A new chapter for Julie Diamond

 

Julie Diamond, who has been at the helm of the Oregon Jewish Community Foundation as its executive director since 2010, is retiring and will begin serving the foundation as a consultant starting July 1. (Effective May 1, Chief Financial Officer Chris Vitron began serving as interim CEO and OJCF has begun the search for a new CEO.)

She has been fighting a rare cancer since 2018, and after two hospital stays earlier this year, Julie decided that it was time to put her health first.

Julie initially started at the OJCF in 2007. Prior to that, she had a professional career in marketing, public relations, communications, branding and sales. But she was also spending a good amount of her free time volunteering.

“I got up one day and thought, ‘What if I can get paid for doing these things and not have the burden of the regular job – the day job. Wouldn’t that be fabulous?’” says Julie.

She was selling advertising for the various performing arts programs in Portland – the ballet, opera and symphony – and one of the things she used to do was offer free ad space to OJCF.

“I started volunteering for OJCF and getting to know the people there, and I volunteered on the youth foundation,” says Julie. “I had been a development director at Jewish Family Service in California, and OJCF was only three people at that time. So I was the fourth hire, as the development director, to help grow the foundation, and in 2010, I became executive director.”

Julie was determined to bring to Portland what she had seen in other foundations across the country. This included more innovative programs, more leadership opportunities and more engagement with a broader audience.

“At that time, in the mid-2000s, the foundation was viewed as that place where people with a lot of money go and not everyone else,” says Julie. “I worked hard to change that perception and engage a broad audience in lots of ways to be a philanthropist.”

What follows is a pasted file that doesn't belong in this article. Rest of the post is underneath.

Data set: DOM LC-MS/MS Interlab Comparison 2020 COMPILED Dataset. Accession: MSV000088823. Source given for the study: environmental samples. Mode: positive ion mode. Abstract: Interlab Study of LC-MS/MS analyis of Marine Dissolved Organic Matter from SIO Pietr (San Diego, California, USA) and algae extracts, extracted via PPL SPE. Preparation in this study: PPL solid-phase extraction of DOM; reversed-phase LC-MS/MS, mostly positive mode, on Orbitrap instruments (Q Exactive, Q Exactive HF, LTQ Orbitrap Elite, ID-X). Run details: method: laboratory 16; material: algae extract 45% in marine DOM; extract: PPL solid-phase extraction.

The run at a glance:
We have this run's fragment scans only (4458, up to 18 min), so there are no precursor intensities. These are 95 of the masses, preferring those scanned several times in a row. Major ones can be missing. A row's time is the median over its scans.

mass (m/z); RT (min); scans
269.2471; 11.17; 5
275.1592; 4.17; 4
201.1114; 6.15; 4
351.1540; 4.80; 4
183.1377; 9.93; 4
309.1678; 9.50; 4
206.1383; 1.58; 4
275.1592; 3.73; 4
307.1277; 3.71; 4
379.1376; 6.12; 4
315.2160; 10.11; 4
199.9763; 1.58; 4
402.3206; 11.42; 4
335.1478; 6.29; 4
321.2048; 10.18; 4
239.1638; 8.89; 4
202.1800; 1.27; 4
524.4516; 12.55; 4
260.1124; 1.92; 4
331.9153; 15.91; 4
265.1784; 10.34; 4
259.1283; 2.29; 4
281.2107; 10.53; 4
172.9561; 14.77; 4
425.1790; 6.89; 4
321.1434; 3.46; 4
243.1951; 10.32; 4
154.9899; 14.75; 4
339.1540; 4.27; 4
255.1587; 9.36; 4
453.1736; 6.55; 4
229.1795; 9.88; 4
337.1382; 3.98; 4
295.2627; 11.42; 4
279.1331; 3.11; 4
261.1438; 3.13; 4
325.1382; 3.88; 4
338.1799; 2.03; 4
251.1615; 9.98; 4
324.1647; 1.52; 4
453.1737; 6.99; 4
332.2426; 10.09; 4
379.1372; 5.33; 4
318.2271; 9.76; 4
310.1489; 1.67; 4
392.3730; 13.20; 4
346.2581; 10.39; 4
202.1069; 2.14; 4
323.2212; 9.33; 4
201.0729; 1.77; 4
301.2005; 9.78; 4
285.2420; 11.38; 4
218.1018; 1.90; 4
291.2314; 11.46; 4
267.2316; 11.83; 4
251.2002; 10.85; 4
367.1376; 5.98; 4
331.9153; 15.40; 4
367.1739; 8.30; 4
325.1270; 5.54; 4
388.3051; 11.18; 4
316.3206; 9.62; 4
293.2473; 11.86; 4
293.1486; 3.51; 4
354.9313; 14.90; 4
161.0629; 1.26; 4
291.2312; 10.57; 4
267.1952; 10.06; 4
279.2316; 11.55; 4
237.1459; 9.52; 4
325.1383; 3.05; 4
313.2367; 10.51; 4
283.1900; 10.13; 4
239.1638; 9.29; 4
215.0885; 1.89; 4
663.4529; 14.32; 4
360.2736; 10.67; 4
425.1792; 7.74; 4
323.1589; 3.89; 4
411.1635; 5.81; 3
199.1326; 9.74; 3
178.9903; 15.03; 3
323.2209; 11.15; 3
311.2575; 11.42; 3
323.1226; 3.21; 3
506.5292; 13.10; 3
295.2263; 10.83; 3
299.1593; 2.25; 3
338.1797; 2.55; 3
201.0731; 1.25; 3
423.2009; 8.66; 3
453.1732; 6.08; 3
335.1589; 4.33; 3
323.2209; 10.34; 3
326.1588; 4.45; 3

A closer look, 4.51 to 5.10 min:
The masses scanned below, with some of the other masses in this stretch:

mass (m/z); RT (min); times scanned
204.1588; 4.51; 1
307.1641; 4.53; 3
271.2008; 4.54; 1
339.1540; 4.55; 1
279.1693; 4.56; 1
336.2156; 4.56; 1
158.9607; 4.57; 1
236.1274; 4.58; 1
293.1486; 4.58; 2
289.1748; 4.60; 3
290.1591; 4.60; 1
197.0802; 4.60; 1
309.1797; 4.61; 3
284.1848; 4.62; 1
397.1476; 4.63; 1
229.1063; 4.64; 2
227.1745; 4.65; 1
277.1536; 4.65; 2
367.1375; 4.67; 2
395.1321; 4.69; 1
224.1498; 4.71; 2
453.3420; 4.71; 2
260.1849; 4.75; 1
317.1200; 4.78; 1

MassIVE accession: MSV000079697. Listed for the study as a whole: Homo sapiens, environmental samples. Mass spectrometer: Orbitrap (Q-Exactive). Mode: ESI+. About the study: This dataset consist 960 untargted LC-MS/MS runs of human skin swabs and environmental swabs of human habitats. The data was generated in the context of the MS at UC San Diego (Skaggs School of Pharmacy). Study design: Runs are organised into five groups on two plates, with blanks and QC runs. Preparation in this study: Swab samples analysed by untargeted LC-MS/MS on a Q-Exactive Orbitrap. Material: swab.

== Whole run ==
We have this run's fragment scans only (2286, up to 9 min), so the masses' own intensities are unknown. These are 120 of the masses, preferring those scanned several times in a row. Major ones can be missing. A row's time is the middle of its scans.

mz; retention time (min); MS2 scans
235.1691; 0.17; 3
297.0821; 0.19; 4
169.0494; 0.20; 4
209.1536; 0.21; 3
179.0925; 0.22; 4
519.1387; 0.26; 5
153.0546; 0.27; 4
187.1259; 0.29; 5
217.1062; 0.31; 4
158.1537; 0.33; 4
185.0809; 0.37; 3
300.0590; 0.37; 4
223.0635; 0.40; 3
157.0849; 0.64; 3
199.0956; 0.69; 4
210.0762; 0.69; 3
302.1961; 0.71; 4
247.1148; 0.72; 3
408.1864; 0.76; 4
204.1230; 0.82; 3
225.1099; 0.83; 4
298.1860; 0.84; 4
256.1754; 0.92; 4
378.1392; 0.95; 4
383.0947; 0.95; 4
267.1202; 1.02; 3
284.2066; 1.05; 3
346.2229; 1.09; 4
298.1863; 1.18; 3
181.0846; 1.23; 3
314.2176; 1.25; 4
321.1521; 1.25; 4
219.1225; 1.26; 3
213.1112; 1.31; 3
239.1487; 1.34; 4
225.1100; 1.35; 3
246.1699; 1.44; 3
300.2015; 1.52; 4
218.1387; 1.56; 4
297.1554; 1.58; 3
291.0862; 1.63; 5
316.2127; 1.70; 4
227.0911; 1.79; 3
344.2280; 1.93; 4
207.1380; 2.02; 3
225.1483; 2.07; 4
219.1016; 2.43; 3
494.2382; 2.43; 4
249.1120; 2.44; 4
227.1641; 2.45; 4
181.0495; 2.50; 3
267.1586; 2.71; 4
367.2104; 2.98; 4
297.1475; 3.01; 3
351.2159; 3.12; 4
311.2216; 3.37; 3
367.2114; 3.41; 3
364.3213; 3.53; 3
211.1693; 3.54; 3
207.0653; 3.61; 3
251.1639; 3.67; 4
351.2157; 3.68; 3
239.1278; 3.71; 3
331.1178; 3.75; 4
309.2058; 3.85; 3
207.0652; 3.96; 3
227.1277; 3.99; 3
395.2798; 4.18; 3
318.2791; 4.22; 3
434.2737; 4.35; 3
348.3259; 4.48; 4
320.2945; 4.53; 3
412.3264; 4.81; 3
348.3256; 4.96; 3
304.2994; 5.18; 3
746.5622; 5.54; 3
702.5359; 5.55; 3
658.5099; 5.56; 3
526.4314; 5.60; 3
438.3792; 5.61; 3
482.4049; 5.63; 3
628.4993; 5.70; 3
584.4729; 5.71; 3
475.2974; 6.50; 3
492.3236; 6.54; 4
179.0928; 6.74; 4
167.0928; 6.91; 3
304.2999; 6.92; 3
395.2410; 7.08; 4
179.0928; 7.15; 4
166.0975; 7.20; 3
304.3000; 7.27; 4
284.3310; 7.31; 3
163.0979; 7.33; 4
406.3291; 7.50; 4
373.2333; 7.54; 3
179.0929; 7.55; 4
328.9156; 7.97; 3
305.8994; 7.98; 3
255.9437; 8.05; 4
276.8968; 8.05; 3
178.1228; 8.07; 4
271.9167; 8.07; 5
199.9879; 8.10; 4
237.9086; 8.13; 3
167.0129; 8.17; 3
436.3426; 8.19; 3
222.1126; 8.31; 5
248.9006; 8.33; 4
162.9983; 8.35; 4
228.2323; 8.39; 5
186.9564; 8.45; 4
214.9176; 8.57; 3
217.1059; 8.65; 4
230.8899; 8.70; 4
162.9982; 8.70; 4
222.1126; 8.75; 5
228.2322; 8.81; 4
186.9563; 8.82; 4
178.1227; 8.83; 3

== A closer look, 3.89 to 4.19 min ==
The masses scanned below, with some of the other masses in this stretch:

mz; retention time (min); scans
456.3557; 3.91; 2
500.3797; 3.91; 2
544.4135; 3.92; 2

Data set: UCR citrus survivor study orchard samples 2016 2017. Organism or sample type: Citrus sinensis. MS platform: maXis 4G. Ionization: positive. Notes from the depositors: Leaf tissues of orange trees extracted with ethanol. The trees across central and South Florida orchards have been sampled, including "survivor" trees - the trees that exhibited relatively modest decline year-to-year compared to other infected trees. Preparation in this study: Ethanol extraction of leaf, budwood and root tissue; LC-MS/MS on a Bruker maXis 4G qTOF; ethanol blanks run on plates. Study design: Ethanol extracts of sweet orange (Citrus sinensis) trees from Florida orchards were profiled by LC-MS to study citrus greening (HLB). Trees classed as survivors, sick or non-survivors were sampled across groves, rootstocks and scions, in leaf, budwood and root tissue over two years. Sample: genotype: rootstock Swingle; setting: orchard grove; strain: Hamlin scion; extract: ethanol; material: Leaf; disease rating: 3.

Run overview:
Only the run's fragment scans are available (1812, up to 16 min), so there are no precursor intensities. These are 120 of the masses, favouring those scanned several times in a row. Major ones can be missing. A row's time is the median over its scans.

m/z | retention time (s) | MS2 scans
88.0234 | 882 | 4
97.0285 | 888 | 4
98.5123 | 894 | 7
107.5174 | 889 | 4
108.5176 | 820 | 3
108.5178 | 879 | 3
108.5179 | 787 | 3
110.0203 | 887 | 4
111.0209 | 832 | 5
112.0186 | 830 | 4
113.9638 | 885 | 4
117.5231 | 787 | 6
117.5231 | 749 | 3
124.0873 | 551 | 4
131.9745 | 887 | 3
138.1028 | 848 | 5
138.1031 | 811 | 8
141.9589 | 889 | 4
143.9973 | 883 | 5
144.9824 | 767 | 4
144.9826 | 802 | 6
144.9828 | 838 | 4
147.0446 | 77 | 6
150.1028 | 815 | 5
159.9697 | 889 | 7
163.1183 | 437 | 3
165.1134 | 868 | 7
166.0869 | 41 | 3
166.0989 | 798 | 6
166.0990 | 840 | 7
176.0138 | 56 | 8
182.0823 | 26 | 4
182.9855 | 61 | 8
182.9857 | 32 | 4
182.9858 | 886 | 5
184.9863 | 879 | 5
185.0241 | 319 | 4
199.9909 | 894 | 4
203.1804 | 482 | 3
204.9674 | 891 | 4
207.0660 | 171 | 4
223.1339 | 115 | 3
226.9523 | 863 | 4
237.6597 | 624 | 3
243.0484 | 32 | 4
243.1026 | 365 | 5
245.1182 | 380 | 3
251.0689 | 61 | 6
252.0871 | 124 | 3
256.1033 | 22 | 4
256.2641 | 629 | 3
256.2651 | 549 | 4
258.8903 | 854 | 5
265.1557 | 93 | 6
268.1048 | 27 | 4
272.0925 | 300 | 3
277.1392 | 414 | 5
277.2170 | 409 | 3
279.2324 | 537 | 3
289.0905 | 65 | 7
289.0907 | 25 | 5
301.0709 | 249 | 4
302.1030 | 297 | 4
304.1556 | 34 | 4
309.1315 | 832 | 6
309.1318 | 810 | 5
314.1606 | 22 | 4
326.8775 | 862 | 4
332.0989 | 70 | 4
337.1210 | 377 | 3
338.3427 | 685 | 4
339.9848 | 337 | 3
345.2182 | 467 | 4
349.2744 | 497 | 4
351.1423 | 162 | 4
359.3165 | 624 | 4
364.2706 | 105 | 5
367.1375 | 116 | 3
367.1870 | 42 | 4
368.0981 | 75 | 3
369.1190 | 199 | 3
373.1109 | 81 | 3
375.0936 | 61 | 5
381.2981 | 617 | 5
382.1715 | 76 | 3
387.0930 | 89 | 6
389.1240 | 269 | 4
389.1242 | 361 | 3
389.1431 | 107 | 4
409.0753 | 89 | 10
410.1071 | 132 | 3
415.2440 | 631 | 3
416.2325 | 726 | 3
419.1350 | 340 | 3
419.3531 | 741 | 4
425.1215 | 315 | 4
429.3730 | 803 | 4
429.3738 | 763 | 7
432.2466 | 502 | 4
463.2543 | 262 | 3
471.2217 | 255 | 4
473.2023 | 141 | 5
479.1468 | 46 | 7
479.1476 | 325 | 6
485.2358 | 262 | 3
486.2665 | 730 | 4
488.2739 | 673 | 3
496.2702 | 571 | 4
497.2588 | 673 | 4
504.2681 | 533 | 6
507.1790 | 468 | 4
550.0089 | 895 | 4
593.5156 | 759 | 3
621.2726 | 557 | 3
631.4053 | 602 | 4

Part of that work was building the Oregon Jewish Community Youth Foundation. The OJCYF empowers Jewish teenagers to take action and fundraise and grant money to Jewish and secular nonprofit organizations. This program is going strong and just celebrated its 18th anniversary.

Being able to serve the most sophisticated donors was also part of the objective for the OJCF moving forward. These included gifts like artwork, business shares and real estate.

One of the most significant real estate donations was the Park Tower Apartments, gifted to OJCF by Harold, z”l,  Arlene, z”l, and Jordan Schnitzer. OJCF then sold the building to Cedar Sinai Park and created the Harold and Arlene Schnitzer Family Fund, a major philanthropic source of funding for Jewish life in Oregon.

Julie says she is most proud of spearheading the LIFE & LEGACY program for Oregon and Southwest Washington. There were earlier iterations of the program through the Jewish Federations of North America. But the current program was born from a meeting Julie had with  Gail Littman, z”l, who had created a successful LIFE & LEGACY program at San Diego’s Jewish Community Foundation.

“I practically took notes on a napkin and she said, ‘You can do this. Here are the main ingredients – get going,’” Julie remembers. “She was my inspiration and mentor. I think that program and the strength of our relationship with the  Harold Grinspoon Foundation are among the things I’m most proud of.”

Another component of the LIFE & LEGACY program is the Endowment Book of Life. The Book of Life gives a concrete way of celebrating and archiving the legacy donor’s life experiences and personal thoughts.

Pre-pandemic, there would be signing ceremonies a couple of times a year where a small group of donors and their families would gather. Each donor would then be called upon to read their page aloud, and a copy would be placed in the physical book and then they would get to take a copy home.

Those events were some of Julie’s favorite days. “It wasn’t about raising money; it wasn’t about a specific organization; it was about celebrating our community and legacy donors in their giving and their family histories. Their personal comments were so moving,” she says. “The Endowment Book of Life is intended both to honor people and inspire the next generation in a really beautiful way.”

Although Julie may not be as busy in her retirement, she has plenty of plans. This includes spending more time with her daughters Melissa, 24, and Rachael, 22, and traveling with her husband, Tom. She’s also excited to return to live theater performances and return to taking adult ballet classes. Julie says she may also do some freelance writing and would like to get more involved at her synagogue,  Congregation Neveh Shalom.

Julie shares, “It’s been very exciting and wonderful to be a part of OJCF and work with so many terrific people among leadership here, on the board and all different sides of the community.”

We at Oregon Jewish Life want to wish Julie a long and enjoyable retirement and hope that she invites us to her adult ballet class recital.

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